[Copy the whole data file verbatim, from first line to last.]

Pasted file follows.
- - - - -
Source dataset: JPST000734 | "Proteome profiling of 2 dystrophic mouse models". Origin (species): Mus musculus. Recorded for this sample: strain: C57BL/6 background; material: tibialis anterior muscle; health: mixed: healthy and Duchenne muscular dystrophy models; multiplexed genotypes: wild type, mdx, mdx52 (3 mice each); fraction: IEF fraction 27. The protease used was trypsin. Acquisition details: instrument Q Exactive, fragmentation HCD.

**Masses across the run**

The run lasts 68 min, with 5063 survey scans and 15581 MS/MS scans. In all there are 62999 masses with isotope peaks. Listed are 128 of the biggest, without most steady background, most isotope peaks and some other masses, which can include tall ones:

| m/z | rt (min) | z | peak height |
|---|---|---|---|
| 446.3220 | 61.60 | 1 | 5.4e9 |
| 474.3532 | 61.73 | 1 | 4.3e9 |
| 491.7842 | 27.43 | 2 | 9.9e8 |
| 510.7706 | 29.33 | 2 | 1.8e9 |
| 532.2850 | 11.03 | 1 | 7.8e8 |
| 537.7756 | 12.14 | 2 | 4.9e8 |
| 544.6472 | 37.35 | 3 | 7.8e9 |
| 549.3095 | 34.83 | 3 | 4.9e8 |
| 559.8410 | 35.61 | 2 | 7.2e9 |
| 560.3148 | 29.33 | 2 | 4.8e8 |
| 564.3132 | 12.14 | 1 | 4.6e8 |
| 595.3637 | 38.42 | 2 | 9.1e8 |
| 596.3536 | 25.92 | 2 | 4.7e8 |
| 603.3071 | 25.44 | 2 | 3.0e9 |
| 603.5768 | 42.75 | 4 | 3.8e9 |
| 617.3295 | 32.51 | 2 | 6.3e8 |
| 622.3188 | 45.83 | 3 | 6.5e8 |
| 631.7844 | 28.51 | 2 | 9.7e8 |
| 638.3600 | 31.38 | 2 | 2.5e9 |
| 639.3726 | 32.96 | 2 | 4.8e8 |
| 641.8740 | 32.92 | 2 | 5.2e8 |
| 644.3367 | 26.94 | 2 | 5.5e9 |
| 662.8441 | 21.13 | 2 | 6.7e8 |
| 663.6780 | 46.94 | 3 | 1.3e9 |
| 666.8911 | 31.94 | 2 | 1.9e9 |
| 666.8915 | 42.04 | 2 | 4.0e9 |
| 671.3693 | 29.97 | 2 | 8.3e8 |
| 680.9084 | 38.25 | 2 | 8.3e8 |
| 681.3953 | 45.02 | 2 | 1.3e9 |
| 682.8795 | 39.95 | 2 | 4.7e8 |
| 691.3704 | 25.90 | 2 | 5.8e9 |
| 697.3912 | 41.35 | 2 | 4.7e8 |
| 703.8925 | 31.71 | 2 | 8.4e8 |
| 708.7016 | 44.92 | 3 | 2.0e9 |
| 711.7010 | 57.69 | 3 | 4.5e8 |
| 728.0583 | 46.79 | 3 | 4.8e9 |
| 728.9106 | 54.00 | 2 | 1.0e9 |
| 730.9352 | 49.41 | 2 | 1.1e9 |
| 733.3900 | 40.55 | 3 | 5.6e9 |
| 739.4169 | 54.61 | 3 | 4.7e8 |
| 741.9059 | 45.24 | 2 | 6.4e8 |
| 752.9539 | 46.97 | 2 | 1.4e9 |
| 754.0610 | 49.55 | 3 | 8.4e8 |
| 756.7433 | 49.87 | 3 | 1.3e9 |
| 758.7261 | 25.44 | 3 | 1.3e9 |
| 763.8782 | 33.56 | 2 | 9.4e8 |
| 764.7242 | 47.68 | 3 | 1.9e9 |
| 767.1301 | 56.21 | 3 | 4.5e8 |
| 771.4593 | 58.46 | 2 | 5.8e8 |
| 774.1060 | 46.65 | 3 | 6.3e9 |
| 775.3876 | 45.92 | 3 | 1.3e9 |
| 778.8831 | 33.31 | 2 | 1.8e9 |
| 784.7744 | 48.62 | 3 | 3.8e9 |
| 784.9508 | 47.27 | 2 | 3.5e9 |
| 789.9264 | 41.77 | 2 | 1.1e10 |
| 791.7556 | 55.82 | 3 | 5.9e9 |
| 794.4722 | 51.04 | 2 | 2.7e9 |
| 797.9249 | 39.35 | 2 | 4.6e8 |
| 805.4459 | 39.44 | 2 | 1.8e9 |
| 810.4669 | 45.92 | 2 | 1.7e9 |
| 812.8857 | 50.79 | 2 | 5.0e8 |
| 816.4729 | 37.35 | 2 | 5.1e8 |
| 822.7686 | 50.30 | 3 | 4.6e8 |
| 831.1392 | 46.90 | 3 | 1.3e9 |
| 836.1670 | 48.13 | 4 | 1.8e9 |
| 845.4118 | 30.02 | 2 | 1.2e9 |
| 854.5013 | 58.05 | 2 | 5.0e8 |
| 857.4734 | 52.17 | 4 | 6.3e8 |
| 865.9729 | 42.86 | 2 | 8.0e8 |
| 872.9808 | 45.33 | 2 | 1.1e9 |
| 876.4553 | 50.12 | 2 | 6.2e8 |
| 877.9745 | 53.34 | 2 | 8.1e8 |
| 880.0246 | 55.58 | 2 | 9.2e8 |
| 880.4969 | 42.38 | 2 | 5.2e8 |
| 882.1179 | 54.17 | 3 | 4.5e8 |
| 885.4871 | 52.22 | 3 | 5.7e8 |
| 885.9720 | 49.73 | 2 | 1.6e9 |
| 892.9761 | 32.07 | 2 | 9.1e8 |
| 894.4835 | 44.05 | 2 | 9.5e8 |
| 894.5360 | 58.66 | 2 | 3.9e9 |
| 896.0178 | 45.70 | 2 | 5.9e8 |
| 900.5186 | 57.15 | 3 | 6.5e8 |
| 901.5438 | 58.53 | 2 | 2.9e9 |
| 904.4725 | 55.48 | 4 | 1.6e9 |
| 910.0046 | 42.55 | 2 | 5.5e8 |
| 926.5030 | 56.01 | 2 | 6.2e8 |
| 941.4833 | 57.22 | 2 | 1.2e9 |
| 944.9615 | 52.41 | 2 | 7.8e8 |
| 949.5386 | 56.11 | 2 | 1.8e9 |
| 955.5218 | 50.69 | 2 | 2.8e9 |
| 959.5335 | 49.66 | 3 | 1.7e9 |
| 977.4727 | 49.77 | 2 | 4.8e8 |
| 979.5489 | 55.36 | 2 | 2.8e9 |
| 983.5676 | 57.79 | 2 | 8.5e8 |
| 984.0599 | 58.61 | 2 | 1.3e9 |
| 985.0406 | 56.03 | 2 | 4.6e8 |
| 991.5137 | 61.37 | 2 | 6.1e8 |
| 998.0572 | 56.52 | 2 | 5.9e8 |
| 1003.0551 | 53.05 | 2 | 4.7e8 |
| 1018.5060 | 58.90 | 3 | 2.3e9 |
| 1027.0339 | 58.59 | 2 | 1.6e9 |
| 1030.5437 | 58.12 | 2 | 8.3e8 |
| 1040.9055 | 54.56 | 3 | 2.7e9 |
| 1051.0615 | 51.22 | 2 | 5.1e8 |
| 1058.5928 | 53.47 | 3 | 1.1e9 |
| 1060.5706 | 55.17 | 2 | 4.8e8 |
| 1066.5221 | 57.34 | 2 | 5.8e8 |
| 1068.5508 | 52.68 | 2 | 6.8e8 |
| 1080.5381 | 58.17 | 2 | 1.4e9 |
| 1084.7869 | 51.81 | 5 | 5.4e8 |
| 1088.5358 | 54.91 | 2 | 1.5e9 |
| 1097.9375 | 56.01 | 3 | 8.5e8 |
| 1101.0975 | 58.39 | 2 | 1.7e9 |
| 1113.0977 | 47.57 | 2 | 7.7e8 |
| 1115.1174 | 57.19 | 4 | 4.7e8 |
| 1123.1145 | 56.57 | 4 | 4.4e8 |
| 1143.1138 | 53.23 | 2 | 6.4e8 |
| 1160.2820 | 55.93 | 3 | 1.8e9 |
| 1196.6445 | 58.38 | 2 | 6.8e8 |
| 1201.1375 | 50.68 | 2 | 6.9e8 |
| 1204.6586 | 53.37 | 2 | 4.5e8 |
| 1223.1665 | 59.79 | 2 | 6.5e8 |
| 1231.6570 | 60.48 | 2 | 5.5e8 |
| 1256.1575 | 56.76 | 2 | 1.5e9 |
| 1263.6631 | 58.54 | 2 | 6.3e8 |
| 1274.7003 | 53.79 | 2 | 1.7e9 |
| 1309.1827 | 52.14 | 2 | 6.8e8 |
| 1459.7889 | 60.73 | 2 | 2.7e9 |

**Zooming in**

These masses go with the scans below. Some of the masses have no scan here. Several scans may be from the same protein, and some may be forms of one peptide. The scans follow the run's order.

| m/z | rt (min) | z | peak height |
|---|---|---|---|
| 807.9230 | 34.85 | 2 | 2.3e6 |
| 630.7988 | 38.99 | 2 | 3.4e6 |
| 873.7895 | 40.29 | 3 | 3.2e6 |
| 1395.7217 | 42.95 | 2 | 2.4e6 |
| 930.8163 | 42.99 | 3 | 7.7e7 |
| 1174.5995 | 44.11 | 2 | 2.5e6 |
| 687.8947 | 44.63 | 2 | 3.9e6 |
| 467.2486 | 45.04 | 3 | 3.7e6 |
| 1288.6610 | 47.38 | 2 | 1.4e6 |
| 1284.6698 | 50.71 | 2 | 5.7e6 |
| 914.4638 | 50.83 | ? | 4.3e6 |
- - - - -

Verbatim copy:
Source dataset: JPST000734 | "Proteome profiling of 2 dystrophic mouse models". Origin (species): Mus musculus. Recorded for this sample: strain: C57BL/6 background; material: tibialis anterior muscle; health: mixed: healthy and Duchenne muscular dystrophy models; multiplexed genotypes: wild type, mdx, mdx52 (3 mice each); fraction: IEF fraction 27. The protease used was trypsin. Acquisition details: instrument Q Exactive, fragmentation HCD.

**Masses across the run**

The run lasts 68 min, with 5063 survey scans and 15581 MS/MS scans. In all there are 62999 masses with isotope peaks. Listed are 128 of the biggest, without most steady background, most isotope peaks and some other masses, which can include tall ones:

| m/z | rt (min) | z | peak height |
|---|---|---|---|
| 446.3220 | 61.60 | 1 | 5.4e9 |
| 474.3532 | 61.73 | 1 | 4.3e9 |
| 491.7842 | 27.43 | 2 | 9.9e8 |
| 510.7706 | 29.33 | 2 | 1.8e9 |
| 532.2850 | 11.03 | 1 | 7.8e8 |
| 537.7756 | 12.14 | 2 | 4.9e8 |
| 544.6472 | 37.35 | 3 | 7.8e9 |
| 549.3095 | 34.83 | 3 | 4.9e8 |
| 559.8410 | 35.61 | 2 | 7.2e9 |
| 560.3148 | 29.33 | 2 | 4.8e8 |
| 564.3132 | 12.14 | 1 | 4.6e8 |
| 595.3637 | 38.42 | 2 | 9.1e8 |
| 596.3536 | 25.92 | 2 | 4.7e8 |
| 603.3071 | 25.44 | 2 | 3.0e9 |
| 603.5768 | 42.75 | 4 | 3.8e9 |
| 617.3295 | 32.51 | 2 | 6.3e8 |
| 622.3188 | 45.83 | 3 | 6.5e8 |
| 631.7844 | 28.51 | 2 | 9.7e8 |
| 638.3600 | 31.38 | 2 | 2.5e9 |
| 639.3726 | 32.96 | 2 | 4.8e8 |
| 641.8740 | 32.92 | 2 | 5.2e8 |
| 644.3367 | 26.94 | 2 | 5.5e9 |
| 662.8441 | 21.13 | 2 | 6.7e8 |
| 663.6780 | 46.94 | 3 | 1.3e9 |
| 666.8911 | 31.94 | 2 | 1.9e9 |
| 666.8915 | 42.04 | 2 | 4.0e9 |
| 671.3693 | 29.97 | 2 | 8.3e8 |
| 680.9084 | 38.25 | 2 | 8.3e8 |
| 681.3953 | 45.02 | 2 | 1.3e9 |
| 682.8795 | 39.95 | 2 | 4.7e8 |
| 691.3704 | 25.90 | 2 | 5.8e9 |
| 697.3912 | 41.35 | 2 | 4.7e8 |
| 703.8925 | 31.71 | 2 | 8.4e8 |
| 708.7016 | 44.92 | 3 | 2.0e9 |
| 711.7010 | 57.69 | 3 | 4.5e8 |
| 728.0583 | 46.79 | 3 | 4.8e9 |
| 728.9106 | 54.00 | 2 | 1.0e9 |
| 730.9352 | 49.41 | 2 | 1.1e9 |
| 733.3900 | 40.55 | 3 | 5.6e9 |
| 739.4169 | 54.61 | 3 | 4.7e8 |
| 741.9059 | 45.24 | 2 | 6.4e8 |
| 752.9539 | 46.97 | 2 | 1.4e9 |
| 754.0610 | 49.55 | 3 | 8.4e8 |
| 756.7433 | 49.87 | 3 | 1.3e9 |
| 758.7261 | 25.44 | 3 | 1.3e9 |
| 763.8782 | 33.56 | 2 | 9.4e8 |
| 764.7242 | 47.68 | 3 | 1.9e9 |
| 767.1301 | 56.21 | 3 | 4.5e8 |
| 771.4593 | 58.46 | 2 | 5.8e8 |
| 774.1060 | 46.65 | 3 | 6.3e9 |
| 775.3876 | 45.92 | 3 | 1.3e9 |
| 778.8831 | 33.31 | 2 | 1.8e9 |
| 784.7744 | 48.62 | 3 | 3.8e9 |
| 784.9508 | 47.27 | 2 | 3.5e9 |
| 789.9264 | 41.77 | 2 | 1.1e10 |
| 791.7556 | 55.82 | 3 | 5.9e9 |
| 794.4722 | 51.04 | 2 | 2.7e9 |
| 797.9249 | 39.35 | 2 | 4.6e8 |
| 805.4459 | 39.44 | 2 | 1.8e9 |
| 810.4669 | 45.92 | 2 | 1.7e9 |
| 812.8857 | 50.79 | 2 | 5.0e8 |
| 816.4729 | 37.35 | 2 | 5.1e8 |
| 822.7686 | 50.30 | 3 | 4.6e8 |
| 831.1392 | 46.90 | 3 | 1.3e9 |
| 836.1670 | 48.13 | 4 | 1.8e9 |
| 845.4118 | 30.02 | 2 | 1.2e9 |
| 854.5013 | 58.05 | 2 | 5.0e8 |
| 857.4734 | 52.17 | 4 | 6.3e8 |
| 865.9729 | 42.86 | 2 | 8.0e8 |
| 872.9808 | 45.33 | 2 | 1.1e9 |
| 876.4553 | 50.12 | 2 | 6.2e8 |
| 877.9745 | 53.34 | 2 | 8.1e8 |
| 880.0246 | 55.58 | 2 | 9.2e8 |
| 880.4969 | 42.38 | 2 | 5.2e8 |
| 882.1179 | 54.17 | 3 | 4.5e8 |
| 885.4871 | 52.22 | 3 | 5.7e8 |
| 885.9720 | 49.73 | 2 | 1.6e9 |
| 892.9761 | 32.07 | 2 | 9.1e8 |
| 894.4835 | 44.05 | 2 | 9.5e8 |
| 894.5360 | 58.66 | 2 | 3.9e9 |
| 896.0178 | 45.70 | 2 | 5.9e8 |
| 900.5186 | 57.15 | 3 | 6.5e8 |
| 901.5438 | 58.53 | 2 | 2.9e9 |
| 904.4725 | 55.48 | 4 | 1.6e9 |
| 910.0046 | 42.55 | 2 | 5.5e8 |
| 926.5030 | 56.01 | 2 | 6.2e8 |
| 941.4833 | 57.22 | 2 | 1.2e9 |
| 944.9615 | 52.41 | 2 | 7.8e8 |
| 949.5386 | 56.11 | 2 | 1.8e9 |
| 955.5218 | 50.69 | 2 | 2.8e9 |
| 959.5335 | 49.66 | 3 | 1.7e9 |
| 977.4727 | 49.77 | 2 | 4.8e8 |
| 979.5489 | 55.36 | 2 | 2.8e9 |
| 983.5676 | 57.79 | 2 | 8.5e8 |
| 984.0599 | 58.61 | 2 | 1.3e9 |
| 985.0406 | 56.03 | 2 | 4.6e8 |
| 991.5137 | 61.37 | 2 | 6.1e8 |
| 998.0572 | 56.52 | 2 | 5.9e8 |
| 1003.0551 | 53.05 | 2 | 4.7e8 |
| 1018.5060 | 58.90 | 3 | 2.3e9 |
| 1027.0339 | 58.59 | 2 | 1.6e9 |
| 1030.5437 | 58.12 | 2 | 8.3e8 |
| 1040.9055 | 54.56 | 3 | 2.7e9 |
| 1051.0615 | 51.22 | 2 | 5.1e8 |
| 1058.5928 | 53.47 | 3 | 1.1e9 |
| 1060.5706 | 55.17 | 2 | 4.8e8 |
| 1066.5221 | 57.34 | 2 | 5.8e8 |
| 1068.5508 | 52.68 | 2 | 6.8e8 |
| 1080.5381 | 58.17 | 2 | 1.4e9 |
| 1084.7869 | 51.81 | 5 | 5.4e8 |
| 1088.5358 | 54.91 | 2 | 1.5e9 |
| 1097.9375 | 56.01 | 3 | 8.5e8 |
| 1101.0975 | 58.39 | 2 | 1.7e9 |
| 1113.0977 | 47.57 | 2 | 7.7e8 |
| 1115.1174 | 57.19 | 4 | 4.7e8 |
| 1123.1145 | 56.57 | 4 | 4.4e8 |
| 1143.1138 | 53.23 | 2 | 6.4e8 |
| 1160.2820 | 55.93 | 3 | 1.8e9 |
| 1196.6445 | 58.38 | 2 | 6.8e8 |
| 1201.1375 | 50.68 | 2 | 6.9e8 |
| 1204.6586 | 53.37 | 2 | 4.5e8 |
| 1223.1665 | 59.79 | 2 | 6.5e8 |
| 1231.6570 | 60.48 | 2 | 5.5e8 |
| 1256.1575 | 56.76 | 2 | 1.5e9 |
| 1263.6631 | 58.54 | 2 | 6.3e8 |
| 1274.7003 | 53.79 | 2 | 1.7e9 |
| 1309.1827 | 52.14 | 2 | 6.8e8 |
| 1459.7889 | 60.73 | 2 | 2.7e9 |

**Zooming in**

These masses go with the scans below. Some of the masses have no scan here. Several scans may be from the same protein, and some may be forms of one peptide. The scans follow the run's order.

| m/z | rt (min) | z | peak height |
|---|---|---|---|
| 807.9230 | 34.85 | 2 | 2.3e6 |
| 630.7988 | 38.99 | 2 | 3.4e6 |
| 873.7895 | 40.29 | 3 | 3.2e6 |
| 1395.7217 | 42.95 | 2 | 2.4e6 |
| 930.8163 | 42.99 | 3 | 7.7e7 |
| 1174.5995 | 44.11 | 2 | 2.5e6 |
| 687.8947 | 44.63 | 2 | 3.9e6 |
| 467.2486 | 45.04 | 3 | 3.7e6 |
| 1288.6610 | 47.38 | 2 | 1.4e6 |
| 1284.6698 | 50.71 | 2 | 5.7e6 |
| 914.4638 | 50.83 | ? | 4.3e6 |